The Federal Reserve is virtually certain to cut the Fed funds rate in the wake of Friday's news that the economy is shedding jobs for the first time in four years. But the anticipated easing still comes with risks.
It's not obvious that more liquidity is the solution for what ails the economy. The return of job losses after four years of gains may simply be the natural ebb and flow of the business cycle. There's a general sense that such cycles have been banished to the dustbin of economic history, but that's a premature conclusion. Yes, the Fed has learned how to smooth the business cycle with tactical injections of liquidity. But there's no free lunch, and it's possible that keeping deep recessions at bay all these years has been a temporary triumph that's had the unintended effect of letting excesses build up to the point that they're now set to burst forth.
If the cycle is poised to reassert itself on the downside, the Fed will no doubt intervene in an effort to keep the economy bubbling. The past 20 years have shown that the central bank is inclined to do just that. But at what cost? Has the smoothing of the business cycle in past years dispatched the fallout or simply rolled it into the future?
The economy may be weakening but the cause doesn't fit neatly into the classic boom-bust story. In the old days, the Fed would choke off rising economic growth by raising interest rates, sometimes by too much. The tightening brought recession, which in turn spurred the Fed to ease to induce growth once more.
This time, however, it's debatable if the economic slowdown that appears to be in progress is directly caused by excessive monetary tightening in the traditional sense. The Fed funds rate has been at 5.25% since June 2006, but the charge that the price of money's been too high is exaggerated. Only in recent weeks has the cry for lower rates gained critical mass.
Judging by the 10-year Treasury yield, for instance, interest rates have been fairly low by historical standards. One reason that the 10-year yield's been relatively low is the surge of liquidity in the global economy, a large chunk of which has been routinely flowing into the U.S. The Fed controls the domestic money supply in theory, but in practice, central banks around the world have a growing sway on U.S. liquidity levels. As you may recall, it was Fed Chairman Bernanke who promoted the notion a few years back that a savings glut was evident in foreign economies, notably in Asia. Last we checked, the glut's still intact overseas.
Nonetheless, the Fed will probably lower interest rates. But for an economy that's been swimming in liquidity for several years, arguably to excess, it remains to be seen if more of the same will induce the old magic one more time.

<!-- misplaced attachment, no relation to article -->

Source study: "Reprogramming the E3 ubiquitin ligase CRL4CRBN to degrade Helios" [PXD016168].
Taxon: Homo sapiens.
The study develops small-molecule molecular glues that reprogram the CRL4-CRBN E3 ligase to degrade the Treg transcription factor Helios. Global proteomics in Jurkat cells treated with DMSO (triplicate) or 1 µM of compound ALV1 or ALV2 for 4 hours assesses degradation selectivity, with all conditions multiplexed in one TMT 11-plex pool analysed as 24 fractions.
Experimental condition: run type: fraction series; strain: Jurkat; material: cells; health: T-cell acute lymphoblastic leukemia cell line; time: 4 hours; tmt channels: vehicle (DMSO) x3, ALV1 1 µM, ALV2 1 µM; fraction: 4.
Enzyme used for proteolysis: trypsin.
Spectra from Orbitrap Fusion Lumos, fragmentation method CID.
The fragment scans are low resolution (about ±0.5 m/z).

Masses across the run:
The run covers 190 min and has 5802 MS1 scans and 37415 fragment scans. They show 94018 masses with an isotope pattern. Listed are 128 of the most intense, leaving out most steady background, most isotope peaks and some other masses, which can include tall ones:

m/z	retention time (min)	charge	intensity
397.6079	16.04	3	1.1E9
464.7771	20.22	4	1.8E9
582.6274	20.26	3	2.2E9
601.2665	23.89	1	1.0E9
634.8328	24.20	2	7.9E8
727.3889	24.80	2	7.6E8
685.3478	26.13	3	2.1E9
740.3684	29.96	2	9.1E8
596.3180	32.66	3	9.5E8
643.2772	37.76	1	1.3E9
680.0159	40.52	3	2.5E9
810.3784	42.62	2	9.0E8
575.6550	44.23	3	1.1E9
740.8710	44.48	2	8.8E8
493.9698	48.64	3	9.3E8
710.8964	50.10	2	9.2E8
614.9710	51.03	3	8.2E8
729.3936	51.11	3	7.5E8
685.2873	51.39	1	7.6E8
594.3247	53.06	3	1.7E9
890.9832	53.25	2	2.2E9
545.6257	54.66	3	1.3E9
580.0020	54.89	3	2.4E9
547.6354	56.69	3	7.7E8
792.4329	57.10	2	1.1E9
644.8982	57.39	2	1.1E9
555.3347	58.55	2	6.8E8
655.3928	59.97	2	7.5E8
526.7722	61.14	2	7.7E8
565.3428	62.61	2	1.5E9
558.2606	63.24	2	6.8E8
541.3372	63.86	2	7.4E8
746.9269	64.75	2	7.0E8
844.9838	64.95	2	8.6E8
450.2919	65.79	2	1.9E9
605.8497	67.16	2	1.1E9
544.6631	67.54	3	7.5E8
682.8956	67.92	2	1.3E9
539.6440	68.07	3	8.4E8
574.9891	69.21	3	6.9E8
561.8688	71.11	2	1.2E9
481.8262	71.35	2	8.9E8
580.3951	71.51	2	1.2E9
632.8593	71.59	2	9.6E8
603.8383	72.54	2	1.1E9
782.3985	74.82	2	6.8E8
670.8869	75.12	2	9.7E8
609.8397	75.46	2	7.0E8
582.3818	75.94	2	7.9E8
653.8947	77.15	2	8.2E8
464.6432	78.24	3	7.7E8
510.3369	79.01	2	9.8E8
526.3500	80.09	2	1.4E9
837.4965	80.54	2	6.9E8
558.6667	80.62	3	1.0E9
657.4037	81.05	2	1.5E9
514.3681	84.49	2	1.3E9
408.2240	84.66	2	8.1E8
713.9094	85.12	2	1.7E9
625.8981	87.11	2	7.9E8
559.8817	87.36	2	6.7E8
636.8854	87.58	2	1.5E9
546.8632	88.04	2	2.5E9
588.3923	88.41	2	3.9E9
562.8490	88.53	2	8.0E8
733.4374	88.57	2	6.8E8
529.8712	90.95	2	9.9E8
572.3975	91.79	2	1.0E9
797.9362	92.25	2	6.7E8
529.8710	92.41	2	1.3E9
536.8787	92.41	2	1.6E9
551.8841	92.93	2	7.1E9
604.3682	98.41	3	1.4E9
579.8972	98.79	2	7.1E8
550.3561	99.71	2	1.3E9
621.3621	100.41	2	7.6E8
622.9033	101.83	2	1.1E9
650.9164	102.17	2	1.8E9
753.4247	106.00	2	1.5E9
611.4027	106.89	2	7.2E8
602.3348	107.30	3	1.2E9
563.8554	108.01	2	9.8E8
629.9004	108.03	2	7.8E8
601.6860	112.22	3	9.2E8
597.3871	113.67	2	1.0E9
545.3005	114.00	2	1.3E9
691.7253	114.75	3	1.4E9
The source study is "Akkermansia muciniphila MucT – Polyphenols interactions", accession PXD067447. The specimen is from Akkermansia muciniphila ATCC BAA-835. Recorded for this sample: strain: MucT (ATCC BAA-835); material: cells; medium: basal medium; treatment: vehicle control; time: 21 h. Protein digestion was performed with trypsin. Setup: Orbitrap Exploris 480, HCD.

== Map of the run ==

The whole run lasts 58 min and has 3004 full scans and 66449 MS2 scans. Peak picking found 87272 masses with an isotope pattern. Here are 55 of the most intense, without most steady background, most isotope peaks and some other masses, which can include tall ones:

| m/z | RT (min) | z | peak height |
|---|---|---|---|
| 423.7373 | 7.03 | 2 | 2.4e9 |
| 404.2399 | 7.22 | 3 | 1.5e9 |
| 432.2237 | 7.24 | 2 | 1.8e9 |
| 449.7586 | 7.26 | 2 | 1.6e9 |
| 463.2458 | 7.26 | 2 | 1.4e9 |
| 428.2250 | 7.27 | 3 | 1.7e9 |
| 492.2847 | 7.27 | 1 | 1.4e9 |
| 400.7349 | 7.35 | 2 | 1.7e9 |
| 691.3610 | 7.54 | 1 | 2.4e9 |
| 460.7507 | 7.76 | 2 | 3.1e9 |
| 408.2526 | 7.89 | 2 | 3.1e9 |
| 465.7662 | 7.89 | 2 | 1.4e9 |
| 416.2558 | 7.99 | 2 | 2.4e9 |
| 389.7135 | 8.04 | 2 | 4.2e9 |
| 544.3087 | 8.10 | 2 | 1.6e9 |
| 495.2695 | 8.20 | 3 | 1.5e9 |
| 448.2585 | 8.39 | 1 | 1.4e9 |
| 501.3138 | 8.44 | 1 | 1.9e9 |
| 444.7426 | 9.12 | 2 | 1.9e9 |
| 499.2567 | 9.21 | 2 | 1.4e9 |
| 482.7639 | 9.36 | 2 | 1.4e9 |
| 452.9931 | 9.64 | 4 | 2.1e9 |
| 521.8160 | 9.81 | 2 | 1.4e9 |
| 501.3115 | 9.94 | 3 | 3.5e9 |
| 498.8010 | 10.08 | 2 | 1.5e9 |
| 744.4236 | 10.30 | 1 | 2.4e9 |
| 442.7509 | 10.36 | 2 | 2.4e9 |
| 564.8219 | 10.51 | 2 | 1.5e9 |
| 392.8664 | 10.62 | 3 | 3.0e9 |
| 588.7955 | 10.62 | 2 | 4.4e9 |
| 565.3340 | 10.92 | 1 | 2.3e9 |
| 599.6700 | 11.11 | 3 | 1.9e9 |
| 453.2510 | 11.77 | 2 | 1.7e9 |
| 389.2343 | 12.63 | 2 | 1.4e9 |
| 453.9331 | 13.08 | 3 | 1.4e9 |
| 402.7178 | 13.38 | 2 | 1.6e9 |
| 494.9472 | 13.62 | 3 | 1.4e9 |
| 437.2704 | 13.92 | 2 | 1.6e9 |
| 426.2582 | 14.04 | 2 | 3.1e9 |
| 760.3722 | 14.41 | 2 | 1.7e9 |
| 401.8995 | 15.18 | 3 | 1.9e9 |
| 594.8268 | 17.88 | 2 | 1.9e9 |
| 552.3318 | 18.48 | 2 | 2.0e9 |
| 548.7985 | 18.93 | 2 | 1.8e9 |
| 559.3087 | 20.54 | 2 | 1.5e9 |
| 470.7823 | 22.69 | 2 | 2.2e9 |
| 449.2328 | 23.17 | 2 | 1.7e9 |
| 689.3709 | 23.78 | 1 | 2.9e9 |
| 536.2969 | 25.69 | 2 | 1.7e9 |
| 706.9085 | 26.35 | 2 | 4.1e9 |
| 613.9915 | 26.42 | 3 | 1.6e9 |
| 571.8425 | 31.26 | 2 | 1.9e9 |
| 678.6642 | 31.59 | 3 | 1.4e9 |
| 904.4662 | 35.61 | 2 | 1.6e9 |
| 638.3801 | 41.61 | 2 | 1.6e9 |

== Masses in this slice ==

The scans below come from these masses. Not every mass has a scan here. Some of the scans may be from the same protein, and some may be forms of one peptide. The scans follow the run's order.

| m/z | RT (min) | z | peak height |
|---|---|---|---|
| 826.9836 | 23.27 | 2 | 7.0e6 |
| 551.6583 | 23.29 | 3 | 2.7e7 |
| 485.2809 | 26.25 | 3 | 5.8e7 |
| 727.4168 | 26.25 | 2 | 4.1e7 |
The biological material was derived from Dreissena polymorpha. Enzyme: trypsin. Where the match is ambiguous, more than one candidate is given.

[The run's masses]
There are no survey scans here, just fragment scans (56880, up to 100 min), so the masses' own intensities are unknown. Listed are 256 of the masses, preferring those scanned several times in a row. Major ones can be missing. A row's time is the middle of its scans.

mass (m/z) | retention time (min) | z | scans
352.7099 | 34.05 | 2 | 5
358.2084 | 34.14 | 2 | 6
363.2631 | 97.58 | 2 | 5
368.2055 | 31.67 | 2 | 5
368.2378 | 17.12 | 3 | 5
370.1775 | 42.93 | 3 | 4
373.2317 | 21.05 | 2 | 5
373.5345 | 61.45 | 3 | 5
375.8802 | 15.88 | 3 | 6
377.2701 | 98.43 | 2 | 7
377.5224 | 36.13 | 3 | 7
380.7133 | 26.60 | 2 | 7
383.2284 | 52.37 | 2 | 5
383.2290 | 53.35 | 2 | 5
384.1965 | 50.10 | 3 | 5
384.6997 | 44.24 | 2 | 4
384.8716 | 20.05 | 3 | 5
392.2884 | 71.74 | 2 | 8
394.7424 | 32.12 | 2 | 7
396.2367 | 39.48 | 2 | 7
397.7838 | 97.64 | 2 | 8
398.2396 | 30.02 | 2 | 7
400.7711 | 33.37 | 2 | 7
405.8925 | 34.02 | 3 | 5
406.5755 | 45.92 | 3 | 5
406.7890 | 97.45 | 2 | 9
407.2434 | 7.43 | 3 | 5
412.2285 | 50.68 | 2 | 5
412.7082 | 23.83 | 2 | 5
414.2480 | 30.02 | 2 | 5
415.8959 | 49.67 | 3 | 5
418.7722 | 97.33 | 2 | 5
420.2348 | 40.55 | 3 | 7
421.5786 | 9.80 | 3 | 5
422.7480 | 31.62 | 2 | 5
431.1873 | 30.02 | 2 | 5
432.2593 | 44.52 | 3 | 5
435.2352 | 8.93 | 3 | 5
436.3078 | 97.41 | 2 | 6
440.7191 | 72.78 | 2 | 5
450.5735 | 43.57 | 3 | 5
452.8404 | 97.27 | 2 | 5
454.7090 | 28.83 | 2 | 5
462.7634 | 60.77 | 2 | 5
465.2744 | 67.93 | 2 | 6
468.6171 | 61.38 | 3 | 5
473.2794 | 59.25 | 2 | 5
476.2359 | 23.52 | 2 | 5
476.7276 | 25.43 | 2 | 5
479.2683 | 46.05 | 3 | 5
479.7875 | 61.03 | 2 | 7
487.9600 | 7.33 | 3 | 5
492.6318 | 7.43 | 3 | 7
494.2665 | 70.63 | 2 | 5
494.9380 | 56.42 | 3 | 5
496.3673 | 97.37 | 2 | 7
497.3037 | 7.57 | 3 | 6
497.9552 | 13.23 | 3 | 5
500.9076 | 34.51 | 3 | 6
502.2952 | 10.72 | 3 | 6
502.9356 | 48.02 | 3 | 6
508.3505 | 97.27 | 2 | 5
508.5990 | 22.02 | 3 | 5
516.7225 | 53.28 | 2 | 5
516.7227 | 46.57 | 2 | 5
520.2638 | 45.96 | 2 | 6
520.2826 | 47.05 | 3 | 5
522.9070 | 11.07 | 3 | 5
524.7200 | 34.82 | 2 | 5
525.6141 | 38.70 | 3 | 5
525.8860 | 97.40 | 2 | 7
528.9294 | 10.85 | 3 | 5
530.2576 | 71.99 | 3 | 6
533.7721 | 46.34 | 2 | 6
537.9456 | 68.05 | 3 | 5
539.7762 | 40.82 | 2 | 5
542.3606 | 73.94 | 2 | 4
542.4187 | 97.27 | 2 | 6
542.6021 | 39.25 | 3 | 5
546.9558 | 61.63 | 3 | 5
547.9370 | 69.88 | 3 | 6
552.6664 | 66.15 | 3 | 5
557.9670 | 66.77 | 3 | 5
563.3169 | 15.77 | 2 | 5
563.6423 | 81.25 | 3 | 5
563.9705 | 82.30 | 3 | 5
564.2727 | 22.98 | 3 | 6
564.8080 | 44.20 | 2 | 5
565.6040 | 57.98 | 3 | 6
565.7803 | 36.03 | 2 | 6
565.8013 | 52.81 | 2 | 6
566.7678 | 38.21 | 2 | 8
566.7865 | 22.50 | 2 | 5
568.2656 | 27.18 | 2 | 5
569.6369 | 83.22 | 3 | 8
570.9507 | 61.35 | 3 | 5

Simply put, there are risks to doing nothing, and there are risks to cutting. The conventional wisdom now is that the risks of the holding rates steady outweigh cutting, and so lowering Fed funds is now a forgone conclusion when the FOMC meets on September 18. In fact, the futures market expects that Fed funds will fall to 4.50% by the end of this year, 75 basis points below the current 5.25%.
The cause, at least will be clear: the economy seems to be weakening, or so the August employment report advised. But that doesn't automatically mean that the excess liquidity that's built up in recent years has evaporated. Indeed, the inherent conflict between the central bank's dual mandate of containing inflation and maximizing employment is especially perilous at this juncture.
That, at least, is one interpretation after witnessing the renewed rise in the price of gold. An ounce of the precious metal changes hands at a spot price of $700, the highest in more than a year, and up 7% from a month ago. Some of the surge is directly tied to worries over future inflation, which may rise if the Fed overshoots on its new adventures in liquidity injections. M2 money supply is already rising at a healthy clip - up by 6.3% at an annual rate for the 13 weeks through August 28. That's up sharply from a 3.7% pace in M2 growth from a year earlier.
In a related concern, the gold market notices that the dollar's getting weaker, a trend that will accelerate if the Fed drops interest rates. Historically, gold and the buck have shared an inverse relationship, with each moving in the opposite direction relative to the other.
On Friday, the U.S. Dollar Index slipped below 80. Save for a brief time in 1992, the U.S. Dollar Index has never traded that low in 35 years. The dollar, in short, is probing new and uncharted depths in the modern era of free-floating currencies. The Fed can't ignore the fact that lowering rates will almost surely hasten accelerate the pace of the dollar's descent, which in turn will embolden the gold bulls. At the same time, the Fed's under enormous pressure to lower rates to head off what may be a recession.
This, dear readers, is the monetary rock and the hard place. It's been a long time coming. Mr. Bernanke, as a result, is facing what seems likely to be the test that defines him, for good or ill, as a central banker.